12. Wars through the centuries can change the landscape and borders and countries flourish and fade and emerge and dissapear like tides in a storm, but those tint little tax haven entities always remain barely touched don’t they ? I wonder why ?

  13. Nick Clegg: you either like him with marmite, or you hate him with marmite. Either way, he’s toast.

  14. How do we know that this particular mansion tax will not go up and its threshold come down?

  15. Indeed, Peter T, there’s an elementary difficulty with taxing peoples’ “wealth”: Most wealthy people’s assets are held in the form of property, investments, artifacts, etc. Their value in sterling will fluctuate from year to year. One year, HMRC might value a person’s total assets at say £1m sterling (and the tax will be a percentage of that valuation), but the next year, their market values in sterling might decrease – would they then get a “wealth tax rebate”? The whole idea strikes me as unworkable.
    Plus, there is already a “wealth tax”, it’s called Capital Gains Tax, and it is (quite rightly) only applied when an asset is disposed of, at a value which can be quantified, at a certain date, in currency.

  16. “When Clegg talks about ‘the rich’ he means people on over £40,000 a year”

    Says who?

  17. Who knows what category of people Nick Clegg is talking about? I love (read: detest) the way the phrase “The Rich” is bandied about by left wing politicians, as if there’s this group oof people called “the rich”, who are just mysteriously…”rich”. Their richfulness has nothing at all to do with them working hard to earn their money, they are just “the rich”, and as such, are intrinsically evil human beings, just because they are “the rich”. Note, there are no “inbetweeners” in this Toynbee version of reality, there are no people who are “almost rich but not quite”, no, there are just “the poor” (awwwww, violins, please) and “the rich” (boo, hiss, buy your rotten tomatoes here to throw at them, folks).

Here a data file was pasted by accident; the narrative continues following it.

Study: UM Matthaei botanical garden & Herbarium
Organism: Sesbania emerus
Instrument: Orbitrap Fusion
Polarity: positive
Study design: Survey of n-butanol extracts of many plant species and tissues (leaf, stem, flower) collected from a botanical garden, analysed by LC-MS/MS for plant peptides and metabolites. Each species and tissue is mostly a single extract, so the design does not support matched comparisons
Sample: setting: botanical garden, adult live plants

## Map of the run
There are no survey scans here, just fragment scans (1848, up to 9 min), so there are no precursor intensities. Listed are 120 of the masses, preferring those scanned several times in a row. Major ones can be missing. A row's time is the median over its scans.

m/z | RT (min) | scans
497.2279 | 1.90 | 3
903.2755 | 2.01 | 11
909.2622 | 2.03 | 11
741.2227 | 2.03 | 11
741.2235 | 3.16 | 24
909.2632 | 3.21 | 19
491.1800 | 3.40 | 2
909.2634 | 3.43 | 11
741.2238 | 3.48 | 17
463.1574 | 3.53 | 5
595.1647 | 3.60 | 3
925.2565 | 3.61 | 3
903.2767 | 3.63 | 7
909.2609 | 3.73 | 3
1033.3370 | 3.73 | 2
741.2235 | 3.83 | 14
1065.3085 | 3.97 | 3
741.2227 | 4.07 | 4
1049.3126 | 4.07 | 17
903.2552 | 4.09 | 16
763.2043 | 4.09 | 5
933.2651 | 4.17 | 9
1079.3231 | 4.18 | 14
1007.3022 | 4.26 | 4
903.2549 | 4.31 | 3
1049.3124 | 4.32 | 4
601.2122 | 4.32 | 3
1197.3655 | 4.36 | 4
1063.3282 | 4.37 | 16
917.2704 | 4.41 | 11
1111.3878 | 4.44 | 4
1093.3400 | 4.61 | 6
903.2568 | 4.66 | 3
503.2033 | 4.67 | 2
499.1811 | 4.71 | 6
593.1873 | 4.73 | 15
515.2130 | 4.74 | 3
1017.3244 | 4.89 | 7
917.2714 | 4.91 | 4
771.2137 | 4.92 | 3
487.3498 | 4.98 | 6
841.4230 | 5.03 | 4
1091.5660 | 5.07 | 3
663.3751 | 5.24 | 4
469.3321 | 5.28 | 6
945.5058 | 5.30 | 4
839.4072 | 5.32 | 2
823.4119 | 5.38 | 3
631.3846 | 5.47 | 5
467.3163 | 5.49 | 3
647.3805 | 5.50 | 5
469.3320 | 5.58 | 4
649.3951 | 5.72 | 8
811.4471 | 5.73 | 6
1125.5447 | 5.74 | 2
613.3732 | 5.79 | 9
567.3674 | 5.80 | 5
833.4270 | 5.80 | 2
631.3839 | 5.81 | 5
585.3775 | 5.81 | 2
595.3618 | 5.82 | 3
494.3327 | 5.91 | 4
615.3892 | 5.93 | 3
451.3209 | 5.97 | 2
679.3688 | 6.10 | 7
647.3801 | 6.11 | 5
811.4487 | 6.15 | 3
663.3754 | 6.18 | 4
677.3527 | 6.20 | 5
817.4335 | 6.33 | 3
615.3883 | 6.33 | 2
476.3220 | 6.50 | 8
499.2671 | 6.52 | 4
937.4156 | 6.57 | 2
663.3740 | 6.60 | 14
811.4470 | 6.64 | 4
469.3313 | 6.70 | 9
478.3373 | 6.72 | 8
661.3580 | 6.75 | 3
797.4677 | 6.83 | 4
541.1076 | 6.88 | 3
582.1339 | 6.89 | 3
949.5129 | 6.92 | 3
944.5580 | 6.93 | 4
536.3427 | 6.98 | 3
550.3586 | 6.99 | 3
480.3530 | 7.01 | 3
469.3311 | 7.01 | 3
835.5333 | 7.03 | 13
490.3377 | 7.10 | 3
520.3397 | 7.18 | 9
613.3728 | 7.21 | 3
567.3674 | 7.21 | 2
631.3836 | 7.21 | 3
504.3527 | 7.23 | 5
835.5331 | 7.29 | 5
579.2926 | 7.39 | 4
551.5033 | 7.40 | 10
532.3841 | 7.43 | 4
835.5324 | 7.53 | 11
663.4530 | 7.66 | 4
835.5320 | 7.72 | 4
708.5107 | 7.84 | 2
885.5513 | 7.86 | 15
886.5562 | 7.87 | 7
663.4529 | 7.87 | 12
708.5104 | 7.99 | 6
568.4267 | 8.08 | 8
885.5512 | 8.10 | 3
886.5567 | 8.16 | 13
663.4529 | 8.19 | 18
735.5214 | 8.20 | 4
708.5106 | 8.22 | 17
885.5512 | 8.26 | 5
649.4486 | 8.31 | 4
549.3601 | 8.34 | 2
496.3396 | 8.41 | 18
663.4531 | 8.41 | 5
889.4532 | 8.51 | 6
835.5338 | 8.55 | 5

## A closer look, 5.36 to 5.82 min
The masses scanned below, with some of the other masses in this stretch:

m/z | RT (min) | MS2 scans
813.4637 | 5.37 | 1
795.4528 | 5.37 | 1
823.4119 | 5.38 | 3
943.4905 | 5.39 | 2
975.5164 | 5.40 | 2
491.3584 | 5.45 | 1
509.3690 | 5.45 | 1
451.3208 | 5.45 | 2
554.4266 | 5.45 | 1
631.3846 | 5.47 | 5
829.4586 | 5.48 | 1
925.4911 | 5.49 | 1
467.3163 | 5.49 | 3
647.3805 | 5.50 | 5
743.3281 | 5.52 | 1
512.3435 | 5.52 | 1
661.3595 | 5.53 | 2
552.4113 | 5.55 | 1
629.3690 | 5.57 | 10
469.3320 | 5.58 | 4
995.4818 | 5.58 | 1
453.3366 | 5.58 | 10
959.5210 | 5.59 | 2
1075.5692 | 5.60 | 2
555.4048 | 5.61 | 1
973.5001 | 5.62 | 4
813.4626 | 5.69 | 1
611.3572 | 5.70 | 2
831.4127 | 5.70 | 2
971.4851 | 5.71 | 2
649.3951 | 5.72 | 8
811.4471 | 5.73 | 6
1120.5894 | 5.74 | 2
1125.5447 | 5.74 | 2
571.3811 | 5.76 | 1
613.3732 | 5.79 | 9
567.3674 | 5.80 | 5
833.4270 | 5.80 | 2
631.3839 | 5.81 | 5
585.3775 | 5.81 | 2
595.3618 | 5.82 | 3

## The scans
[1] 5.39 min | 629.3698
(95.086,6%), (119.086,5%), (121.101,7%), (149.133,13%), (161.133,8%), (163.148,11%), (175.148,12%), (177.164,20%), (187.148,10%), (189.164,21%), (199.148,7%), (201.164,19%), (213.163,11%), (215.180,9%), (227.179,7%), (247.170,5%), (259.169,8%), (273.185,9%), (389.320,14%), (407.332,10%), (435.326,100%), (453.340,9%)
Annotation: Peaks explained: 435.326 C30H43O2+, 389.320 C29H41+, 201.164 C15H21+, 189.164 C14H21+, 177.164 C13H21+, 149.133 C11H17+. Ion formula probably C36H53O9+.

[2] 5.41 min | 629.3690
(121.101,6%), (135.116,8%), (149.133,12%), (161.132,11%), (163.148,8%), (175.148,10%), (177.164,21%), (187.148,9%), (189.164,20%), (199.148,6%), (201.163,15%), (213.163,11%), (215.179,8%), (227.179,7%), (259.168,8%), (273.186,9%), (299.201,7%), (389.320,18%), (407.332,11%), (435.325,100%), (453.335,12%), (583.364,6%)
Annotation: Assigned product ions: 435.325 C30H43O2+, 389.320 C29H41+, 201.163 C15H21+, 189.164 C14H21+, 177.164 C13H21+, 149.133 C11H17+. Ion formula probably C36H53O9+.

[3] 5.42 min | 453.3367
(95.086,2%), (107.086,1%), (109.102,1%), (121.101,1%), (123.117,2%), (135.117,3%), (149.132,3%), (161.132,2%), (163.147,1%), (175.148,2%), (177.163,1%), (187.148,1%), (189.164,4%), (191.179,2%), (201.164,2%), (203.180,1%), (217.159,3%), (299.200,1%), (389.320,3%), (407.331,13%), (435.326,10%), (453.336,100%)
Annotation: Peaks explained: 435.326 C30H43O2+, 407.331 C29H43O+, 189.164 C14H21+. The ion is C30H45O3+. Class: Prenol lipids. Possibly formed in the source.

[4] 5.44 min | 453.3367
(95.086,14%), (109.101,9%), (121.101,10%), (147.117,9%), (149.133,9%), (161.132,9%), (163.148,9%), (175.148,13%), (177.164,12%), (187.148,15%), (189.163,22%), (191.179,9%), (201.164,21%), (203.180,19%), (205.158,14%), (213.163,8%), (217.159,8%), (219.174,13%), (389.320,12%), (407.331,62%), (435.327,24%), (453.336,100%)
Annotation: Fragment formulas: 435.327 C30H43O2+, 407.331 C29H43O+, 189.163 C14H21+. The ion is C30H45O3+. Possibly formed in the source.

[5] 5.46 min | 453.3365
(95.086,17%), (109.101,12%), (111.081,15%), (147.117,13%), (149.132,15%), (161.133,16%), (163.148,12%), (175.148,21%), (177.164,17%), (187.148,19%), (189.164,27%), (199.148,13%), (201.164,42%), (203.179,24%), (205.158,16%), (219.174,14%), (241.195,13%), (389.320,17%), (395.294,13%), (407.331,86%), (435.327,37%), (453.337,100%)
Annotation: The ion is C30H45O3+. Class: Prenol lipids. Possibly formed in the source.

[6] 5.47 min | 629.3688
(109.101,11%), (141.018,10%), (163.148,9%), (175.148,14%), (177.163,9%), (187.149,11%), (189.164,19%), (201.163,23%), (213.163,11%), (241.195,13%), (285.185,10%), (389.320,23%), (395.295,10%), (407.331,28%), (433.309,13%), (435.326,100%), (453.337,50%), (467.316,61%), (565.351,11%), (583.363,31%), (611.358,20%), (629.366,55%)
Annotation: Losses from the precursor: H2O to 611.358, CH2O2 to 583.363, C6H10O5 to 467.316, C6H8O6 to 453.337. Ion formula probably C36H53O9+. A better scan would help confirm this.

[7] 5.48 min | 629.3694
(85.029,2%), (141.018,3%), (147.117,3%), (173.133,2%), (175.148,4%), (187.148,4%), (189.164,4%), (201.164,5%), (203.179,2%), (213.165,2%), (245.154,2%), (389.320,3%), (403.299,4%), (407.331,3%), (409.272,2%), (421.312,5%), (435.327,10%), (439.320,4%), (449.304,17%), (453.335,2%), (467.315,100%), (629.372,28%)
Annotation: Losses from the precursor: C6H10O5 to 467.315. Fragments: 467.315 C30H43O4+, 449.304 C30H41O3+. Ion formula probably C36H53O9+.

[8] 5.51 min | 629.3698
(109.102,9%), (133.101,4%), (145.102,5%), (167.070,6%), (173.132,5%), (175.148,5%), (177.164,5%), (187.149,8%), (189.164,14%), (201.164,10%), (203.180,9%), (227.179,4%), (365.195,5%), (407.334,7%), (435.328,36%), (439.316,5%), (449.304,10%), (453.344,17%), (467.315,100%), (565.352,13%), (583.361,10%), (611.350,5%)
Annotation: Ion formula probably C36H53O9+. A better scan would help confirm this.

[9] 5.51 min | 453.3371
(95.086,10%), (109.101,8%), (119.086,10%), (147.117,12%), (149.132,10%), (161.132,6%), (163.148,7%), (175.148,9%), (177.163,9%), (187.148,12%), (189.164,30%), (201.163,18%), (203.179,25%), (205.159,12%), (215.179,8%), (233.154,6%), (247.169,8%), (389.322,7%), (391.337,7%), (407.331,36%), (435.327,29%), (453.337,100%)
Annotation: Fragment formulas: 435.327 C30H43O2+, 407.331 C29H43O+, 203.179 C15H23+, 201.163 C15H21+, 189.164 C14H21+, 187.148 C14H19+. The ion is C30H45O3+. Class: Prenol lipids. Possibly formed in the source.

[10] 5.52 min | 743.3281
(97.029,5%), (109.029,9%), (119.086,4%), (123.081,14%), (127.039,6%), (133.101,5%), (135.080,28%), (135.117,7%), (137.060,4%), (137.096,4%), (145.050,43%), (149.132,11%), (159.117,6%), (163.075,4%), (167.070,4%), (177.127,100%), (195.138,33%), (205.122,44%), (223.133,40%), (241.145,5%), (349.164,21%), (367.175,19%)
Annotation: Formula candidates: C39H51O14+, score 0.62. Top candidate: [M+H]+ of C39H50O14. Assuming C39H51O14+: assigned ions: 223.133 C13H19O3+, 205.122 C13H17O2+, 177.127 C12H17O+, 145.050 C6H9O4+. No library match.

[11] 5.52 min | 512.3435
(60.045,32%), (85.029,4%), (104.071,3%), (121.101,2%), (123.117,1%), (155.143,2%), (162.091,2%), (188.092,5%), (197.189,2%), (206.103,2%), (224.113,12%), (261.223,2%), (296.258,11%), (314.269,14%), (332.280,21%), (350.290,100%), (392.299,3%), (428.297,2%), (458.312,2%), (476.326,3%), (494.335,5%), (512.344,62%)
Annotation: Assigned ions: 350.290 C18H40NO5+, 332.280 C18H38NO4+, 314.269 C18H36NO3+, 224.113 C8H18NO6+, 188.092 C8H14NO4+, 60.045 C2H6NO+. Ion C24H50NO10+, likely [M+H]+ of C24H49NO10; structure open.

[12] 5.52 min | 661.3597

18. Tom,
    Good comment (11:58) and my sentiments entirely.

  19. “When Clegg talks about ‘the rich’ he means people on over £40,000 a year”

    Says who?

    Says me. Whenever politicians get on about taxing the rich, they mean those who are paying higher rates of income tax which kicks in just over £40k. Surely Frank, you don’t think that Clegg will be taxing the £XXtrillions stashed away from the eyes of HMRC, do you? These people go to enormous lengths to hide their riches.

    http://www.taxjustice.net/cms/upload/pdf/Price_of_Offshore_Revisited_26072012.pdf

    page 10 – From a slight distance, all these players share the same basic needs: (1) anonymity for them, their families, and their business and political dealings; (2) the ability to minimize the net present value of future taxes, net of tax avoidance costs; (3) investment management, for those who still believe in it; (4) ability to easily access and manage their wealth from anywhere on the planet; (5) secure places to hang out, hide out and enjoy life; and (6) iron-clad financial security for their huge stocks of anonymouslyowned, largely-untaxed private assets, against the continuing threats posed not only by tax men and prosecutors, but also by kidnappers, extortionists, spies, hit men, con men, hackers, paparazzi, political opponents, disgruntled family members, ex-wives, exlovers, and each other. –

    No Frank, Clegg wants to hang out on Nat’s yacht like Mandelson and George. He won’t be getting after his owners, but he hopes to make me poorer.